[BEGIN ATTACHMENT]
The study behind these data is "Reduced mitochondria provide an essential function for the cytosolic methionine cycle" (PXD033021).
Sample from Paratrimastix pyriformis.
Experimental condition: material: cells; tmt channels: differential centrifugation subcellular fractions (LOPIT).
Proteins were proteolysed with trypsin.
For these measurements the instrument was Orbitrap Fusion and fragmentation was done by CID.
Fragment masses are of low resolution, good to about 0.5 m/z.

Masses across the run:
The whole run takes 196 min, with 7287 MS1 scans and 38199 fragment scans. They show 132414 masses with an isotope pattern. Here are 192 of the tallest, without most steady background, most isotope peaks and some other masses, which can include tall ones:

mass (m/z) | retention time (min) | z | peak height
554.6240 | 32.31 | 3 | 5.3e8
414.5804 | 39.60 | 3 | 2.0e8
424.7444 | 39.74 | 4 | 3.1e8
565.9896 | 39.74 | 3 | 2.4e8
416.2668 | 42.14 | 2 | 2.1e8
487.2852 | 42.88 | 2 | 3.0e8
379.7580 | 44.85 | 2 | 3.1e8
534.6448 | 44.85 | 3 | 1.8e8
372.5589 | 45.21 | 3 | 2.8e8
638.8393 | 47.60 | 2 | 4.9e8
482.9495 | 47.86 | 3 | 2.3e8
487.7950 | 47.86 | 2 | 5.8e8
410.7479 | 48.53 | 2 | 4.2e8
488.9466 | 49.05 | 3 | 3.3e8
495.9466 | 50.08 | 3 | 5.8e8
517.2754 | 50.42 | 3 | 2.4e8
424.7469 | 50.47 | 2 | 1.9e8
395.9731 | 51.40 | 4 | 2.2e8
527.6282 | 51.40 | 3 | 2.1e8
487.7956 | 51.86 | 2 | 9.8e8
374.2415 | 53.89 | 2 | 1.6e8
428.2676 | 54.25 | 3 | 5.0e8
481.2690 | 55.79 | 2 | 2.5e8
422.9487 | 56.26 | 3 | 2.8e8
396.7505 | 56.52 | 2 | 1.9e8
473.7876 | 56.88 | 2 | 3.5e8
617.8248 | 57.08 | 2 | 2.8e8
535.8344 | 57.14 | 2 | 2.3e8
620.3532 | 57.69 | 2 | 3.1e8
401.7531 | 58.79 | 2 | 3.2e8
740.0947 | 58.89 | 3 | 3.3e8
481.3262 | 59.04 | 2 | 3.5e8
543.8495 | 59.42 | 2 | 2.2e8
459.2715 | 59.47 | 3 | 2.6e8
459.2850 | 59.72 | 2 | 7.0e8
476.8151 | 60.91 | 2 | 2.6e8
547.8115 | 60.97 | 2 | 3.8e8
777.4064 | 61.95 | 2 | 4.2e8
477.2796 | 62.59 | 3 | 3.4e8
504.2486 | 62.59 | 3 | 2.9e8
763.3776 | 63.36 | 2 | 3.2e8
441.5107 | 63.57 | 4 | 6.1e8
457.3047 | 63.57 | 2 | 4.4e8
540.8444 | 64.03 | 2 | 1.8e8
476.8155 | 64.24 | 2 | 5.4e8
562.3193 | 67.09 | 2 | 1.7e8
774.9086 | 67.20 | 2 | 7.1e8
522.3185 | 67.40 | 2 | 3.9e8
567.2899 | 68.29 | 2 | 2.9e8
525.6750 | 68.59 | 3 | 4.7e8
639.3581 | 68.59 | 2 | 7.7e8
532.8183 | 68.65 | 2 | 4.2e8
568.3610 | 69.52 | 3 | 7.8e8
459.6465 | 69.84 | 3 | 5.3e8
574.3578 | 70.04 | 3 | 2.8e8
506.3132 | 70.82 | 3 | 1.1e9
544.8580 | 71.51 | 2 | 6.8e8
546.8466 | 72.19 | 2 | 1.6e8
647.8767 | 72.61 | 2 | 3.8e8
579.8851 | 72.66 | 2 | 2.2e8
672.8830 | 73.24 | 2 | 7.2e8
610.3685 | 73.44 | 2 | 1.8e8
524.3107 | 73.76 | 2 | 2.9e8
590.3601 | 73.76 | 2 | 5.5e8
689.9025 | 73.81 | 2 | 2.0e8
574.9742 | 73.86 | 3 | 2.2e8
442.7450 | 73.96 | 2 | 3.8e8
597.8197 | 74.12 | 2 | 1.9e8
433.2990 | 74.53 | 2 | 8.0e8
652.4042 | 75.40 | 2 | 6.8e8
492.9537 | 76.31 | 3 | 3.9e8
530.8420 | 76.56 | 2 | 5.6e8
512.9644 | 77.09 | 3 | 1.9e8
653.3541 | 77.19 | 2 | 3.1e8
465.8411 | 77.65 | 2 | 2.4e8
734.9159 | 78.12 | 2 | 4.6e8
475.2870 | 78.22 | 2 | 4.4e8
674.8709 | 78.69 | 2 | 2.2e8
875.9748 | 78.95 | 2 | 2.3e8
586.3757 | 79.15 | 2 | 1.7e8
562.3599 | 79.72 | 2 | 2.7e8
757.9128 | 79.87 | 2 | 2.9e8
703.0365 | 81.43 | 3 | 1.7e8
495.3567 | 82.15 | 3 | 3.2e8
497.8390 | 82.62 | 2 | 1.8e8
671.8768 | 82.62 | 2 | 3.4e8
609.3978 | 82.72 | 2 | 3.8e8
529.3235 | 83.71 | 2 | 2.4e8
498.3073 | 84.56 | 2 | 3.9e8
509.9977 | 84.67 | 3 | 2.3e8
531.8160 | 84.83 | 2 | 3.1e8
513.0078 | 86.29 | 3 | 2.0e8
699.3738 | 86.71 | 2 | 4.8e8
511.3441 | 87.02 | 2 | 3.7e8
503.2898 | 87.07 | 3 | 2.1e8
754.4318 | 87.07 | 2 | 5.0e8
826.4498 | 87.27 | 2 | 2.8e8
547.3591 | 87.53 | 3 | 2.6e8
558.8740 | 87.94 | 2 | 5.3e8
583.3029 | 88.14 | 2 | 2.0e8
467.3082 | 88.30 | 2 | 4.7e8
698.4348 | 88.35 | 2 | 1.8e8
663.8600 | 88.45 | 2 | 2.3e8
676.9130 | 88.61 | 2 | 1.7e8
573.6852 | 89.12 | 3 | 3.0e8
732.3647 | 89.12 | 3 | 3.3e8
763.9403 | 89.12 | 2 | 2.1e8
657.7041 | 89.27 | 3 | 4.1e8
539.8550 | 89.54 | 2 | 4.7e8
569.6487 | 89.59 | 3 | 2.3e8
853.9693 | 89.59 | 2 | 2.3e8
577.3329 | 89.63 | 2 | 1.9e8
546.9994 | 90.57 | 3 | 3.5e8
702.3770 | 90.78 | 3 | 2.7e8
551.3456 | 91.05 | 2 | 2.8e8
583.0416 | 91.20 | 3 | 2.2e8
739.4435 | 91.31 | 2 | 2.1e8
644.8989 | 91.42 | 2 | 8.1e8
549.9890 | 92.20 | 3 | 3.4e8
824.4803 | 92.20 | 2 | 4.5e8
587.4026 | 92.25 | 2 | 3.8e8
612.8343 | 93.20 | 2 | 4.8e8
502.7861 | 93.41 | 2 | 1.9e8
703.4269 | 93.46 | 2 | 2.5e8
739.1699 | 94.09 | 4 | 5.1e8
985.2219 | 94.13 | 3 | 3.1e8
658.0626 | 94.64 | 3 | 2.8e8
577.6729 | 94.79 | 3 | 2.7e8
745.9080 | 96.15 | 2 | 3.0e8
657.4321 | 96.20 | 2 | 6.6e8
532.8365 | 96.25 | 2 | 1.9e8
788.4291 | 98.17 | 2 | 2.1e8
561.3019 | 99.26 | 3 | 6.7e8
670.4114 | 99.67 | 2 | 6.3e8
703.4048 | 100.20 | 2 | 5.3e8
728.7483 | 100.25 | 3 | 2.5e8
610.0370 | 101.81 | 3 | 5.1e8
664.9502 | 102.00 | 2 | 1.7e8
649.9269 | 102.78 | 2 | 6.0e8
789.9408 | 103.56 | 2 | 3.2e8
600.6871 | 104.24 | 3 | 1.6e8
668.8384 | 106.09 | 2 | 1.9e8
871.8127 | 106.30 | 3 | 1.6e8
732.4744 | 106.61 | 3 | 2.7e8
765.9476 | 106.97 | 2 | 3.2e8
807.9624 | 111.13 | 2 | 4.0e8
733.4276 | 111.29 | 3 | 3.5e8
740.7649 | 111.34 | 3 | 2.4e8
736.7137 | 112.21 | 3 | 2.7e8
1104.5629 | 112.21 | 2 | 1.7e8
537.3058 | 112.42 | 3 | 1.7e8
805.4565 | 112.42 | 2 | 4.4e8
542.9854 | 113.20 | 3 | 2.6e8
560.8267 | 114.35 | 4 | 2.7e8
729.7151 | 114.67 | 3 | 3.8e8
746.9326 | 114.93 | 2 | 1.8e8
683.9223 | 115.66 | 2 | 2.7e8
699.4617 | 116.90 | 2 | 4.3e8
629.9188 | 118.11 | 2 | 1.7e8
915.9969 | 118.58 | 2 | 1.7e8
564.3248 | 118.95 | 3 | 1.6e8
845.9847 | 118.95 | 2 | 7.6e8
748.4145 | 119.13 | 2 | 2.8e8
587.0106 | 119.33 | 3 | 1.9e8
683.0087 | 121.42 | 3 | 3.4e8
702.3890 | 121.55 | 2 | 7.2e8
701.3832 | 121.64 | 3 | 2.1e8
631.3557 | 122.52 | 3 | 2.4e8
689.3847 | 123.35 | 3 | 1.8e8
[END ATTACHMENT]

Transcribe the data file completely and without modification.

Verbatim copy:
The study behind these data is "Reduced mitochondria provide an essential function for the cytosolic methionine cycle" (PXD033021).
Sample from Paratrimastix pyriformis.
Experimental condition: material: cells; tmt channels: differential centrifugation subcellular fractions (LOPIT).
Proteins were proteolysed with trypsin.
For these measurements the instrument was Orbitrap Fusion and fragmentation was done by CID.
Fragment masses are of low resolution, good to about 0.5 m/z.

Masses across the run:
The whole run takes 196 min, with 7287 MS1 scans and 38199 fragment scans. They show 132414 masses with an isotope pattern. Here are 192 of the tallest, without most steady background, most isotope peaks and some other masses, which can include tall ones:

mass (m/z) | retention time (min) | z | peak height
554.6240 | 32.31 | 3 | 5.3e8
414.5804 | 39.60 | 3 | 2.0e8
424.7444 | 39.74 | 4 | 3.1e8
565.9896 | 39.74 | 3 | 2.4e8
416.2668 | 42.14 | 2 | 2.1e8
487.2852 | 42.88 | 2 | 3.0e8
379.7580 | 44.85 | 2 | 3.1e8
534.6448 | 44.85 | 3 | 1.8e8
372.5589 | 45.21 | 3 | 2.8e8
638.8393 | 47.60 | 2 | 4.9e8
482.9495 | 47.86 | 3 | 2.3e8
487.7950 | 47.86 | 2 | 5.8e8
410.7479 | 48.53 | 2 | 4.2e8
488.9466 | 49.05 | 3 | 3.3e8
495.9466 | 50.08 | 3 | 5.8e8
517.2754 | 50.42 | 3 | 2.4e8
424.7469 | 50.47 | 2 | 1.9e8
395.9731 | 51.40 | 4 | 2.2e8
527.6282 | 51.40 | 3 | 2.1e8
487.7956 | 51.86 | 2 | 9.8e8
374.2415 | 53.89 | 2 | 1.6e8
428.2676 | 54.25 | 3 | 5.0e8
481.2690 | 55.79 | 2 | 2.5e8
422.9487 | 56.26 | 3 | 2.8e8
396.7505 | 56.52 | 2 | 1.9e8
473.7876 | 56.88 | 2 | 3.5e8
617.8248 | 57.08 | 2 | 2.8e8
535.8344 | 57.14 | 2 | 2.3e8
620.3532 | 57.69 | 2 | 3.1e8
401.7531 | 58.79 | 2 | 3.2e8
740.0947 | 58.89 | 3 | 3.3e8
481.3262 | 59.04 | 2 | 3.5e8
543.8495 | 59.42 | 2 | 2.2e8
459.2715 | 59.47 | 3 | 2.6e8
459.2850 | 59.72 | 2 | 7.0e8
476.8151 | 60.91 | 2 | 2.6e8
547.8115 | 60.97 | 2 | 3.8e8
777.4064 | 61.95 | 2 | 4.2e8
477.2796 | 62.59 | 3 | 3.4e8
504.2486 | 62.59 | 3 | 2.9e8
763.3776 | 63.36 | 2 | 3.2e8
441.5107 | 63.57 | 4 | 6.1e8
457.3047 | 63.57 | 2 | 4.4e8
540.8444 | 64.03 | 2 | 1.8e8
476.8155 | 64.24 | 2 | 5.4e8
562.3193 | 67.09 | 2 | 1.7e8
774.9086 | 67.20 | 2 | 7.1e8
522.3185 | 67.40 | 2 | 3.9e8
567.2899 | 68.29 | 2 | 2.9e8
525.6750 | 68.59 | 3 | 4.7e8
639.3581 | 68.59 | 2 | 7.7e8
532.8183 | 68.65 | 2 | 4.2e8
568.3610 | 69.52 | 3 | 7.8e8
459.6465 | 69.84 | 3 | 5.3e8
574.3578 | 70.04 | 3 | 2.8e8
506.3132 | 70.82 | 3 | 1.1e9
544.8580 | 71.51 | 2 | 6.8e8
546.8466 | 72.19 | 2 | 1.6e8
647.8767 | 72.61 | 2 | 3.8e8
579.8851 | 72.66 | 2 | 2.2e8
672.8830 | 73.24 | 2 | 7.2e8
610.3685 | 73.44 | 2 | 1.8e8
524.3107 | 73.76 | 2 | 2.9e8
590.3601 | 73.76 | 2 | 5.5e8
689.9025 | 73.81 | 2 | 2.0e8
574.9742 | 73.86 | 3 | 2.2e8
442.7450 | 73.96 | 2 | 3.8e8
597.8197 | 74.12 | 2 | 1.9e8
433.2990 | 74.53 | 2 | 8.0e8
652.4042 | 75.40 | 2 | 6.8e8
492.9537 | 76.31 | 3 | 3.9e8
530.8420 | 76.56 | 2 | 5.6e8
512.9644 | 77.09 | 3 | 1.9e8
653.3541 | 77.19 | 2 | 3.1e8
465.8411 | 77.65 | 2 | 2.4e8
734.9159 | 78.12 | 2 | 4.6e8
475.2870 | 78.22 | 2 | 4.4e8
674.8709 | 78.69 | 2 | 2.2e8
875.9748 | 78.95 | 2 | 2.3e8
586.3757 | 79.15 | 2 | 1.7e8
562.3599 | 79.72 | 2 | 2.7e8
757.9128 | 79.87 | 2 | 2.9e8
703.0365 | 81.43 | 3 | 1.7e8
495.3567 | 82.15 | 3 | 3.2e8
497.8390 | 82.62 | 2 | 1.8e8
671.8768 | 82.62 | 2 | 3.4e8
609.3978 | 82.72 | 2 | 3.8e8
529.3235 | 83.71 | 2 | 2.4e8
498.3073 | 84.56 | 2 | 3.9e8
509.9977 | 84.67 | 3 | 2.3e8
531.8160 | 84.83 | 2 | 3.1e8
513.0078 | 86.29 | 3 | 2.0e8
699.3738 | 86.71 | 2 | 4.8e8
511.3441 | 87.02 | 2 | 3.7e8
503.2898 | 87.07 | 3 | 2.1e8
754.4318 | 87.07 | 2 | 5.0e8
826.4498 | 87.27 | 2 | 2.8e8
547.3591 | 87.53 | 3 | 2.6e8
558.8740 | 87.94 | 2 | 5.3e8
583.3029 | 88.14 | 2 | 2.0e8
467.3082 | 88.30 | 2 | 4.7e8
698.4348 | 88.35 | 2 | 1.8e8
663.8600 | 88.45 | 2 | 2.3e8
676.9130 | 88.61 | 2 | 1.7e8
573.6852 | 89.12 | 3 | 3.0e8
732.3647 | 89.12 | 3 | 3.3e8
763.9403 | 89.12 | 2 | 2.1e8
657.7041 | 89.27 | 3 | 4.1e8
539.8550 | 89.54 | 2 | 4.7e8
569.6487 | 89.59 | 3 | 2.3e8
853.9693 | 89.59 | 2 | 2.3e8
577.3329 | 89.63 | 2 | 1.9e8
546.9994 | 90.57 | 3 | 3.5e8
702.3770 | 90.78 | 3 | 2.7e8
551.3456 | 91.05 | 2 | 2.8e8
583.0416 | 91.20 | 3 | 2.2e8
739.4435 | 91.31 | 2 | 2.1e8
644.8989 | 91.42 | 2 | 8.1e8
549.9890 | 92.20 | 3 | 3.4e8
824.4803 | 92.20 | 2 | 4.5e8
587.4026 | 92.25 | 2 | 3.8e8
612.8343 | 93.20 | 2 | 4.8e8
502.7861 | 93.41 | 2 | 1.9e8
703.4269 | 93.46 | 2 | 2.5e8
739.1699 | 94.09 | 4 | 5.1e8
985.2219 | 94.13 | 3 | 3.1e8
658.0626 | 94.64 | 3 | 2.8e8
577.6729 | 94.79 | 3 | 2.7e8
745.9080 | 96.15 | 2 | 3.0e8
657.4321 | 96.20 | 2 | 6.6e8
532.8365 | 96.25 | 2 | 1.9e8
788.4291 | 98.17 | 2 | 2.1e8
561.3019 | 99.26 | 3 | 6.7e8
670.4114 | 99.67 | 2 | 6.3e8
703.4048 | 100.20 | 2 | 5.3e8
728.7483 | 100.25 | 3 | 2.5e8
610.0370 | 101.81 | 3 | 5.1e8
664.9502 | 102.00 | 2 | 1.7e8
649.9269 | 102.78 | 2 | 6.0e8
789.9408 | 103.56 | 2 | 3.2e8
600.6871 | 104.24 | 3 | 1.6e8
668.8384 | 106.09 | 2 | 1.9e8
871.8127 | 106.30 | 3 | 1.6e8
732.4744 | 106.61 | 3 | 2.7e8
765.9476 | 106.97 | 2 | 3.2e8
807.9624 | 111.13 | 2 | 4.0e8
733.4276 | 111.29 | 3 | 3.5e8
740.7649 | 111.34 | 3 | 2.4e8
736.7137 | 112.21 | 3 | 2.7e8
1104.5629 | 112.21 | 2 | 1.7e8
537.3058 | 112.42 | 3 | 1.7e8
805.4565 | 112.42 | 2 | 4.4e8
542.9854 | 113.20 | 3 | 2.6e8
560.8267 | 114.35 | 4 | 2.7e8
729.7151 | 114.67 | 3 | 3.8e8
746.9326 | 114.93 | 2 | 1.8e8
683.9223 | 115.66 | 2 | 2.7e8
699.4617 | 116.90 | 2 | 4.3e8
629.9188 | 118.11 | 2 | 1.7e8
915.9969 | 118.58 | 2 | 1.7e8
564.3248 | 118.95 | 3 | 1.6e8
845.9847 | 118.95 | 2 | 7.6e8
748.4145 | 119.13 | 2 | 2.8e8
587.0106 | 119.33 | 3 | 1.9e8
683.0087 | 121.42 | 3 | 3.4e8
702.3890 | 121.55 | 2 | 7.2e8
701.3832 | 121.64 | 3 | 2.1e8
631.3557 | 122.52 | 3 | 2.4e8
689.3847 | 123.35 | 3 | 1.8e8